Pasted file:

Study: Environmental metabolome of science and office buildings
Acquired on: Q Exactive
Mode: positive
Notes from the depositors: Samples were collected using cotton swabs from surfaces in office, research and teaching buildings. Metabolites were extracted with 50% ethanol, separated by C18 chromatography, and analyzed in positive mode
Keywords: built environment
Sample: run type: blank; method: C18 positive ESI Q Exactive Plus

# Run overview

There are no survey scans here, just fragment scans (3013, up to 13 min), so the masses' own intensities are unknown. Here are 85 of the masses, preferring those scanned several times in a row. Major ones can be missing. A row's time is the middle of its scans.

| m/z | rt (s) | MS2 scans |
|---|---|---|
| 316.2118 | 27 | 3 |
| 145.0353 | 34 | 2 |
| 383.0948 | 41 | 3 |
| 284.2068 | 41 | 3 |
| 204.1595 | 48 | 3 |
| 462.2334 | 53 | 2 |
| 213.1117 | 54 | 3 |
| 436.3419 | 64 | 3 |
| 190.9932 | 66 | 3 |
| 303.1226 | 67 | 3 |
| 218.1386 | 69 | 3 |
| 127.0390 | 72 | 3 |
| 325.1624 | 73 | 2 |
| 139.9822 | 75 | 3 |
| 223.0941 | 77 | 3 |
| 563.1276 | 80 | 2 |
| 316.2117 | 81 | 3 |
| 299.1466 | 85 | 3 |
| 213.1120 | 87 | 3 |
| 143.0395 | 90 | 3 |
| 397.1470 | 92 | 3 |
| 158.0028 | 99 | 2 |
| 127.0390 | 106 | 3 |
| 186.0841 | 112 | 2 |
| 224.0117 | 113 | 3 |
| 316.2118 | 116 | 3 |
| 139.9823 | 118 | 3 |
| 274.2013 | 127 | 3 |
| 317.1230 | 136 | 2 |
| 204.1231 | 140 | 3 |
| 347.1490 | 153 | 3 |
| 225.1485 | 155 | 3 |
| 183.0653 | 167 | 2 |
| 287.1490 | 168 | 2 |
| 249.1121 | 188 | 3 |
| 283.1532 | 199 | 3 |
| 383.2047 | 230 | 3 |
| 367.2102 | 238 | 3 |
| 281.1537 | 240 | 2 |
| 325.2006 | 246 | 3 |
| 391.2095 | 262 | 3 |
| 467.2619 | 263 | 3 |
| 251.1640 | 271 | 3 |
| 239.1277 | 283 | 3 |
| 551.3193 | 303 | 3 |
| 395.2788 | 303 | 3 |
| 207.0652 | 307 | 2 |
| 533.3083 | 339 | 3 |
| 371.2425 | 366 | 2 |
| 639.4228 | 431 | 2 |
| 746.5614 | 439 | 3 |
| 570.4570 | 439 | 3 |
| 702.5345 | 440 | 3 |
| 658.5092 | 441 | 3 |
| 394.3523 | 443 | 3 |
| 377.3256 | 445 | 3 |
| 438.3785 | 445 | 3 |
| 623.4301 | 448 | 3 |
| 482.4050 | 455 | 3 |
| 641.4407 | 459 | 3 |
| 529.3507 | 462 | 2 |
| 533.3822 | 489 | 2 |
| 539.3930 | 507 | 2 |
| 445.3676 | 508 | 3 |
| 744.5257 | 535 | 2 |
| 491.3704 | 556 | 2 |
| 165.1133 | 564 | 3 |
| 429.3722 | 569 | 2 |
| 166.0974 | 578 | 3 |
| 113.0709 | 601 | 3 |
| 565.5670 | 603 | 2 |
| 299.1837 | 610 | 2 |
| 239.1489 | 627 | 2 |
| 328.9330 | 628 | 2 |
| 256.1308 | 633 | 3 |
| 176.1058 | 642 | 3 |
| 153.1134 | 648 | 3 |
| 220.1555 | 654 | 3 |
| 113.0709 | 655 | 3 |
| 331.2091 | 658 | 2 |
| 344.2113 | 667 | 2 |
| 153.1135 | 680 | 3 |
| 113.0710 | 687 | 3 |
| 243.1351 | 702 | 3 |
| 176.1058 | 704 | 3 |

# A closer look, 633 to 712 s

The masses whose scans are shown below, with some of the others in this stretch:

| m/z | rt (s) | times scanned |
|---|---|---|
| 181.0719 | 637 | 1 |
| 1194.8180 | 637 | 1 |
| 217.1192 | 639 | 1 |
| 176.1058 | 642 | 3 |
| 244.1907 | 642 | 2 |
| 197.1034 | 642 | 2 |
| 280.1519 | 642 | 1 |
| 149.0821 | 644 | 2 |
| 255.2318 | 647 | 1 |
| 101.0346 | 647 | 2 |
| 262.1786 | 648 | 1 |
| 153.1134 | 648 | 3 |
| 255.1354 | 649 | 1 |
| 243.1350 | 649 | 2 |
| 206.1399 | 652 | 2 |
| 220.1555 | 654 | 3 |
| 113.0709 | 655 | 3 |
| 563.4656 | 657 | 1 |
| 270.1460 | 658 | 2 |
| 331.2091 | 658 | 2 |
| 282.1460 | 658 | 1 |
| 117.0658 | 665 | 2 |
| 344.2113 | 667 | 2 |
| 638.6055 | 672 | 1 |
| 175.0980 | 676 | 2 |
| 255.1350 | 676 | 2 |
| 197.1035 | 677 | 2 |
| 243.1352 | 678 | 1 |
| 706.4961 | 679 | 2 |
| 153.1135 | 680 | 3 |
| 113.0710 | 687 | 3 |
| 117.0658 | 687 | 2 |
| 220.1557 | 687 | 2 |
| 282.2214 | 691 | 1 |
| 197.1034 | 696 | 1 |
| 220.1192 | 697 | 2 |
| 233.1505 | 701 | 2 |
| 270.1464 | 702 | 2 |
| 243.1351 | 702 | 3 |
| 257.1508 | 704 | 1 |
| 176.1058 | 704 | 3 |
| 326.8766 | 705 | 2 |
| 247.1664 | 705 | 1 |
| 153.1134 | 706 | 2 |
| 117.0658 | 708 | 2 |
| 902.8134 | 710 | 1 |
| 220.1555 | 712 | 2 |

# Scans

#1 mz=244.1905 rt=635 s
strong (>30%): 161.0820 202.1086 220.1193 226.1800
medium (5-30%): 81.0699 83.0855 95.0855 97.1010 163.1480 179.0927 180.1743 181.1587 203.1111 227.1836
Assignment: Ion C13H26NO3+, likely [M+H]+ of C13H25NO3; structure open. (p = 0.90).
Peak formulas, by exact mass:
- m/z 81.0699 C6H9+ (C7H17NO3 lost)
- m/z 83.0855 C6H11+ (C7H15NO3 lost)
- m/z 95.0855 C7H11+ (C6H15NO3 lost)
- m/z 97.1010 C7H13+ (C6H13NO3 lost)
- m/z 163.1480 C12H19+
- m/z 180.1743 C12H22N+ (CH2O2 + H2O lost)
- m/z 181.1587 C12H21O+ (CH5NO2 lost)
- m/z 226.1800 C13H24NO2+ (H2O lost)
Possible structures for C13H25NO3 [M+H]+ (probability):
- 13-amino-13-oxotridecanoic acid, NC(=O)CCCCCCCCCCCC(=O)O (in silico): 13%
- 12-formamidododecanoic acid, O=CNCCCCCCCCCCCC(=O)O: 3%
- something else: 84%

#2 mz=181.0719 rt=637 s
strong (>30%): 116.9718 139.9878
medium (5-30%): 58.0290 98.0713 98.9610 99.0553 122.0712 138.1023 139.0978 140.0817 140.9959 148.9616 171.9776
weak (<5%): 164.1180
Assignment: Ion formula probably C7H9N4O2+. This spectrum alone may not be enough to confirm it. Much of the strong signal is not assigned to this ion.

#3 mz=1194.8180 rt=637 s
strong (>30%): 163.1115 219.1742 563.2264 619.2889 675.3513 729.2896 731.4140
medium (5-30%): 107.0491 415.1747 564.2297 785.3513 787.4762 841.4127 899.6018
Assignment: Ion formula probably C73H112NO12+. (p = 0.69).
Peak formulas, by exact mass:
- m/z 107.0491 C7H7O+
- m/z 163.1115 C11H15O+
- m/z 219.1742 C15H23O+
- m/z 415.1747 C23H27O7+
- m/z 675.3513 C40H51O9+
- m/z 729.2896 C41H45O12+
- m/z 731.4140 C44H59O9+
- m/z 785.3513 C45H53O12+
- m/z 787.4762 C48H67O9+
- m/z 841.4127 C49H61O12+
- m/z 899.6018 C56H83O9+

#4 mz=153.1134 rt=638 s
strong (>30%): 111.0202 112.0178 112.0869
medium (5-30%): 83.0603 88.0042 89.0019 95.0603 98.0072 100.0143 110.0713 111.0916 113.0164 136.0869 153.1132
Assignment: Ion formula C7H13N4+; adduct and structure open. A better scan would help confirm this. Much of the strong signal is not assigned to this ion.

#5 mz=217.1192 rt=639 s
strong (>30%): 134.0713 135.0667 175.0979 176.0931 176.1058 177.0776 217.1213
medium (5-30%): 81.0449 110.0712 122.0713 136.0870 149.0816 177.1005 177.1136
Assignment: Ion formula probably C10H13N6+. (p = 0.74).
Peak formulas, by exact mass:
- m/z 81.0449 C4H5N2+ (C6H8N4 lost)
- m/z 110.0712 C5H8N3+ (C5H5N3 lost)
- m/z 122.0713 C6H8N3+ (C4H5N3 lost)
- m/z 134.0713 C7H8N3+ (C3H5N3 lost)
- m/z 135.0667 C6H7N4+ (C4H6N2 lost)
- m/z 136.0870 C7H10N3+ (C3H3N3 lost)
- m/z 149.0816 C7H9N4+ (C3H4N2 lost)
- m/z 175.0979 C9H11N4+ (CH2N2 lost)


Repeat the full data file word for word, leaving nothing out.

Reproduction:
Study: Environmental metabolome of science and office buildings
Acquired on: Q Exactive
Mode: positive
Notes from the depositors: Samples were collected using cotton swabs from surfaces in office, research and teaching buildings. Metabolites were extracted with 50% ethanol, separated by C18 chromatography, and analyzed in positive mode
Keywords: built environment
Sample: run type: blank; method: C18 positive ESI Q Exactive Plus

# Run overview

There are no survey scans here, just fragment scans (3013, up to 13 min), so the masses' own intensities are unknown. Here are 85 of the masses, preferring those scanned several times in a row. Major ones can be missing. A row's time is the middle of its scans.

| m/z | rt (s) | MS2 scans |
|---|---|---|
| 316.2118 | 27 | 3 |
| 145.0353 | 34 | 2 |
| 383.0948 | 41 | 3 |
| 284.2068 | 41 | 3 |
| 204.1595 | 48 | 3 |
| 462.2334 | 53 | 2 |
| 213.1117 | 54 | 3 |
| 436.3419 | 64 | 3 |
| 190.9932 | 66 | 3 |
| 303.1226 | 67 | 3 |
| 218.1386 | 69 | 3 |
| 127.0390 | 72 | 3 |
| 325.1624 | 73 | 2 |
| 139.9822 | 75 | 3 |
| 223.0941 | 77 | 3 |
| 563.1276 | 80 | 2 |
| 316.2117 | 81 | 3 |
| 299.1466 | 85 | 3 |
| 213.1120 | 87 | 3 |
| 143.0395 | 90 | 3 |
| 397.1470 | 92 | 3 |
| 158.0028 | 99 | 2 |
| 127.0390 | 106 | 3 |
| 186.0841 | 112 | 2 |
| 224.0117 | 113 | 3 |
| 316.2118 | 116 | 3 |
| 139.9823 | 118 | 3 |
| 274.2013 | 127 | 3 |
| 317.1230 | 136 | 2 |
| 204.1231 | 140 | 3 |
| 347.1490 | 153 | 3 |
| 225.1485 | 155 | 3 |
| 183.0653 | 167 | 2 |
| 287.1490 | 168 | 2 |
| 249.1121 | 188 | 3 |
| 283.1532 | 199 | 3 |
| 383.2047 | 230 | 3 |
| 367.2102 | 238 | 3 |
| 281.1537 | 240 | 2 |
| 325.2006 | 246 | 3 |
| 391.2095 | 262 | 3 |
| 467.2619 | 263 | 3 |
| 251.1640 | 271 | 3 |
| 239.1277 | 283 | 3 |
| 551.3193 | 303 | 3 |
| 395.2788 | 303 | 3 |
| 207.0652 | 307 | 2 |
| 533.3083 | 339 | 3 |
| 371.2425 | 366 | 2 |
| 639.4228 | 431 | 2 |
| 746.5614 | 439 | 3 |
| 570.4570 | 439 | 3 |
| 702.5345 | 440 | 3 |
| 658.5092 | 441 | 3 |
| 394.3523 | 443 | 3 |
| 377.3256 | 445 | 3 |
| 438.3785 | 445 | 3 |
| 623.4301 | 448 | 3 |
| 482.4050 | 455 | 3 |
| 641.4407 | 459 | 3 |
| 529.3507 | 462 | 2 |
| 533.3822 | 489 | 2 |
| 539.3930 | 507 | 2 |
| 445.3676 | 508 | 3 |
| 744.5257 | 535 | 2 |
| 491.3704 | 556 | 2 |
| 165.1133 | 564 | 3 |
| 429.3722 | 569 | 2 |
| 166.0974 | 578 | 3 |
| 113.0709 | 601 | 3 |
| 565.5670 | 603 | 2 |
| 299.1837 | 610 | 2 |
| 239.1489 | 627 | 2 |
| 328.9330 | 628 | 2 |
| 256.1308 | 633 | 3 |
| 176.1058 | 642 | 3 |
| 153.1134 | 648 | 3 |
| 220.1555 | 654 | 3 |
| 113.0709 | 655 | 3 |
| 331.2091 | 658 | 2 |
| 344.2113 | 667 | 2 |
| 153.1135 | 680 | 3 |
| 113.0710 | 687 | 3 |
| 243.1351 | 702 | 3 |
| 176.1058 | 704 | 3 |

# A closer look, 633 to 712 s

The masses whose scans are shown below, with some of the others in this stretch:

| m/z | rt (s) | times scanned |
|---|---|---|
| 181.0719 | 637 | 1 |
| 1194.8180 | 637 | 1 |
| 217.1192 | 639 | 1 |
| 176.1058 | 642 | 3 |
| 244.1907 | 642 | 2 |
| 197.1034 | 642 | 2 |
| 280.1519 | 642 | 1 |
| 149.0821 | 644 | 2 |
| 255.2318 | 647 | 1 |
| 101.0346 | 647 | 2 |
| 262.1786 | 648 | 1 |
| 153.1134 | 648 | 3 |
| 255.1354 | 649 | 1 |
| 243.1350 | 649 | 2 |
| 206.1399 | 652 | 2 |
| 220.1555 | 654 | 3 |
| 113.0709 | 655 | 3 |
| 563.4656 | 657 | 1 |
| 270.1460 | 658 | 2 |
| 331.2091 | 658 | 2 |
| 282.1460 | 658 | 1 |
| 117.0658 | 665 | 2 |
| 344.2113 | 667 | 2 |
| 638.6055 | 672 | 1 |
| 175.0980 | 676 | 2 |
| 255.1350 | 676 | 2 |
| 197.1035 | 677 | 2 |
| 243.1352 | 678 | 1 |
| 706.4961 | 679 | 2 |
| 153.1135 | 680 | 3 |
| 113.0710 | 687 | 3 |
| 117.0658 | 687 | 2 |
| 220.1557 | 687 | 2 |
| 282.2214 | 691 | 1 |
| 197.1034 | 696 | 1 |
| 220.1192 | 697 | 2 |
| 233.1505 | 701 | 2 |
| 270.1464 | 702 | 2 |
| 243.1351 | 702 | 3 |
| 257.1508 | 704 | 1 |
| 176.1058 | 704 | 3 |
| 326.8766 | 705 | 2 |
| 247.1664 | 705 | 1 |
| 153.1134 | 706 | 2 |
| 117.0658 | 708 | 2 |
| 902.8134 | 710 | 1 |
| 220.1555 | 712 | 2 |

# Scans

#1 mz=244.1905 rt=635 s
strong (>30%): 161.0820 202.1086 220.1193 226.1800
medium (5-30%): 81.0699 83.0855 95.0855 97.1010 163.1480 179.0927 180.1743 181.1587 203.1111 227.1836
Assignment: Ion C13H26NO3+, likely [M+H]+ of C13H25NO3; structure open. (p = 0.90).
Peak formulas, by exact mass:
- m/z 81.0699 C6H9+ (C7H17NO3 lost)
- m/z 83.0855 C6H11+ (C7H15NO3 lost)
- m/z 95.0855 C7H11+ (C6H15NO3 lost)
- m/z 97.1010 C7H13+ (C6H13NO3 lost)
- m/z 163.1480 C12H19+
- m/z 180.1743 C12H22N+ (CH2O2 + H2O lost)
- m/z 181.1587 C12H21O+ (CH5NO2 lost)
- m/z 226.1800 C13H24NO2+ (H2O lost)
Possible structures for C13H25NO3 [M+H]+ (probability):
- 13-amino-13-oxotridecanoic acid, NC(=O)CCCCCCCCCCCC(=O)O (in silico): 13%
- 12-formamidododecanoic acid, O=CNCCCCCCCCCCCC(=O)O: 3%
- something else: 84%

#2 mz=181.0719 rt=637 s
strong (>30%): 116.9718 139.9878
medium (5-30%): 58.0290 98.0713 98.9610 99.0553 122.0712 138.1023 139.0978 140.0817 140.9959 148.9616 171.9776
weak (<5%): 164.1180
Assignment: Ion formula probably C7H9N4O2+. This spectrum alone may not be enough to confirm it. Much of the strong signal is not assigned to this ion.

#3 mz=1194.8180 rt=637 s
strong (>30%): 163.1115 219.1742 563.2264 619.2889 675.3513 729.2896 731.4140
medium (5-30%): 107.0491 415.1747 564.2297 785.3513 787.4762 841.4127 899.6018
Assignment: Ion formula probably C73H112NO12+. (p = 0.69).
Peak formulas, by exact mass:
- m/z 107.0491 C7H7O+
- m/z 163.1115 C11H15O+
- m/z 219.1742 C15H23O+
- m/z 415.1747 C23H27O7+
- m/z 675.3513 C40H51O9+
- m/z 729.2896 C41H45O12+
- m/z 731.4140 C44H59O9+
- m/z 785.3513 C45H53O12+
- m/z 787.4762 C48H67O9+
- m/z 841.4127 C49H61O12+
- m/z 899.6018 C56H83O9+

#4 mz=153.1134 rt=638 s
strong (>30%): 111.0202 112.0178 112.0869
medium (5-30%): 83.0603 88.0042 89.0019 95.0603 98.0072 100.0143 110.0713 111.0916 113.0164 136.0869 153.1132
Assignment: Ion formula C7H13N4+; adduct and structure open. A better scan would help confirm this. Much of the strong signal is not assigned to this ion.

#5 mz=217.1192 rt=639 s
strong (>30%): 134.0713 135.0667 175.0979 176.0931 176.1058 177.0776 217.1213
medium (5-30%): 81.0449 110.0712 122.0713 136.0870 149.0816 177.1005 177.1136
Assignment: Ion formula probably C10H13N6+. (p = 0.74).
Peak formulas, by exact mass:
- m/z 81.0449 C4H5N2+ (C6H8N4 lost)
- m/z 110.0712 C5H8N3+ (C5H5N3 lost)
- m/z 122.0713 C6H8N3+ (C4H5N3 lost)
- m/z 134.0713 C7H8N3+ (C3H5N3 lost)
- m/z 135.0667 C6H7N4+ (C4H6N2 lost)
- m/z 136.0870 C7H10N3+ (C3H3N3 lost)
- m/z 149.0816 C7H9N4+ (C3H4N2 lost)
- m/z 175.0979 C9H11N4+ (CH2N2 lost)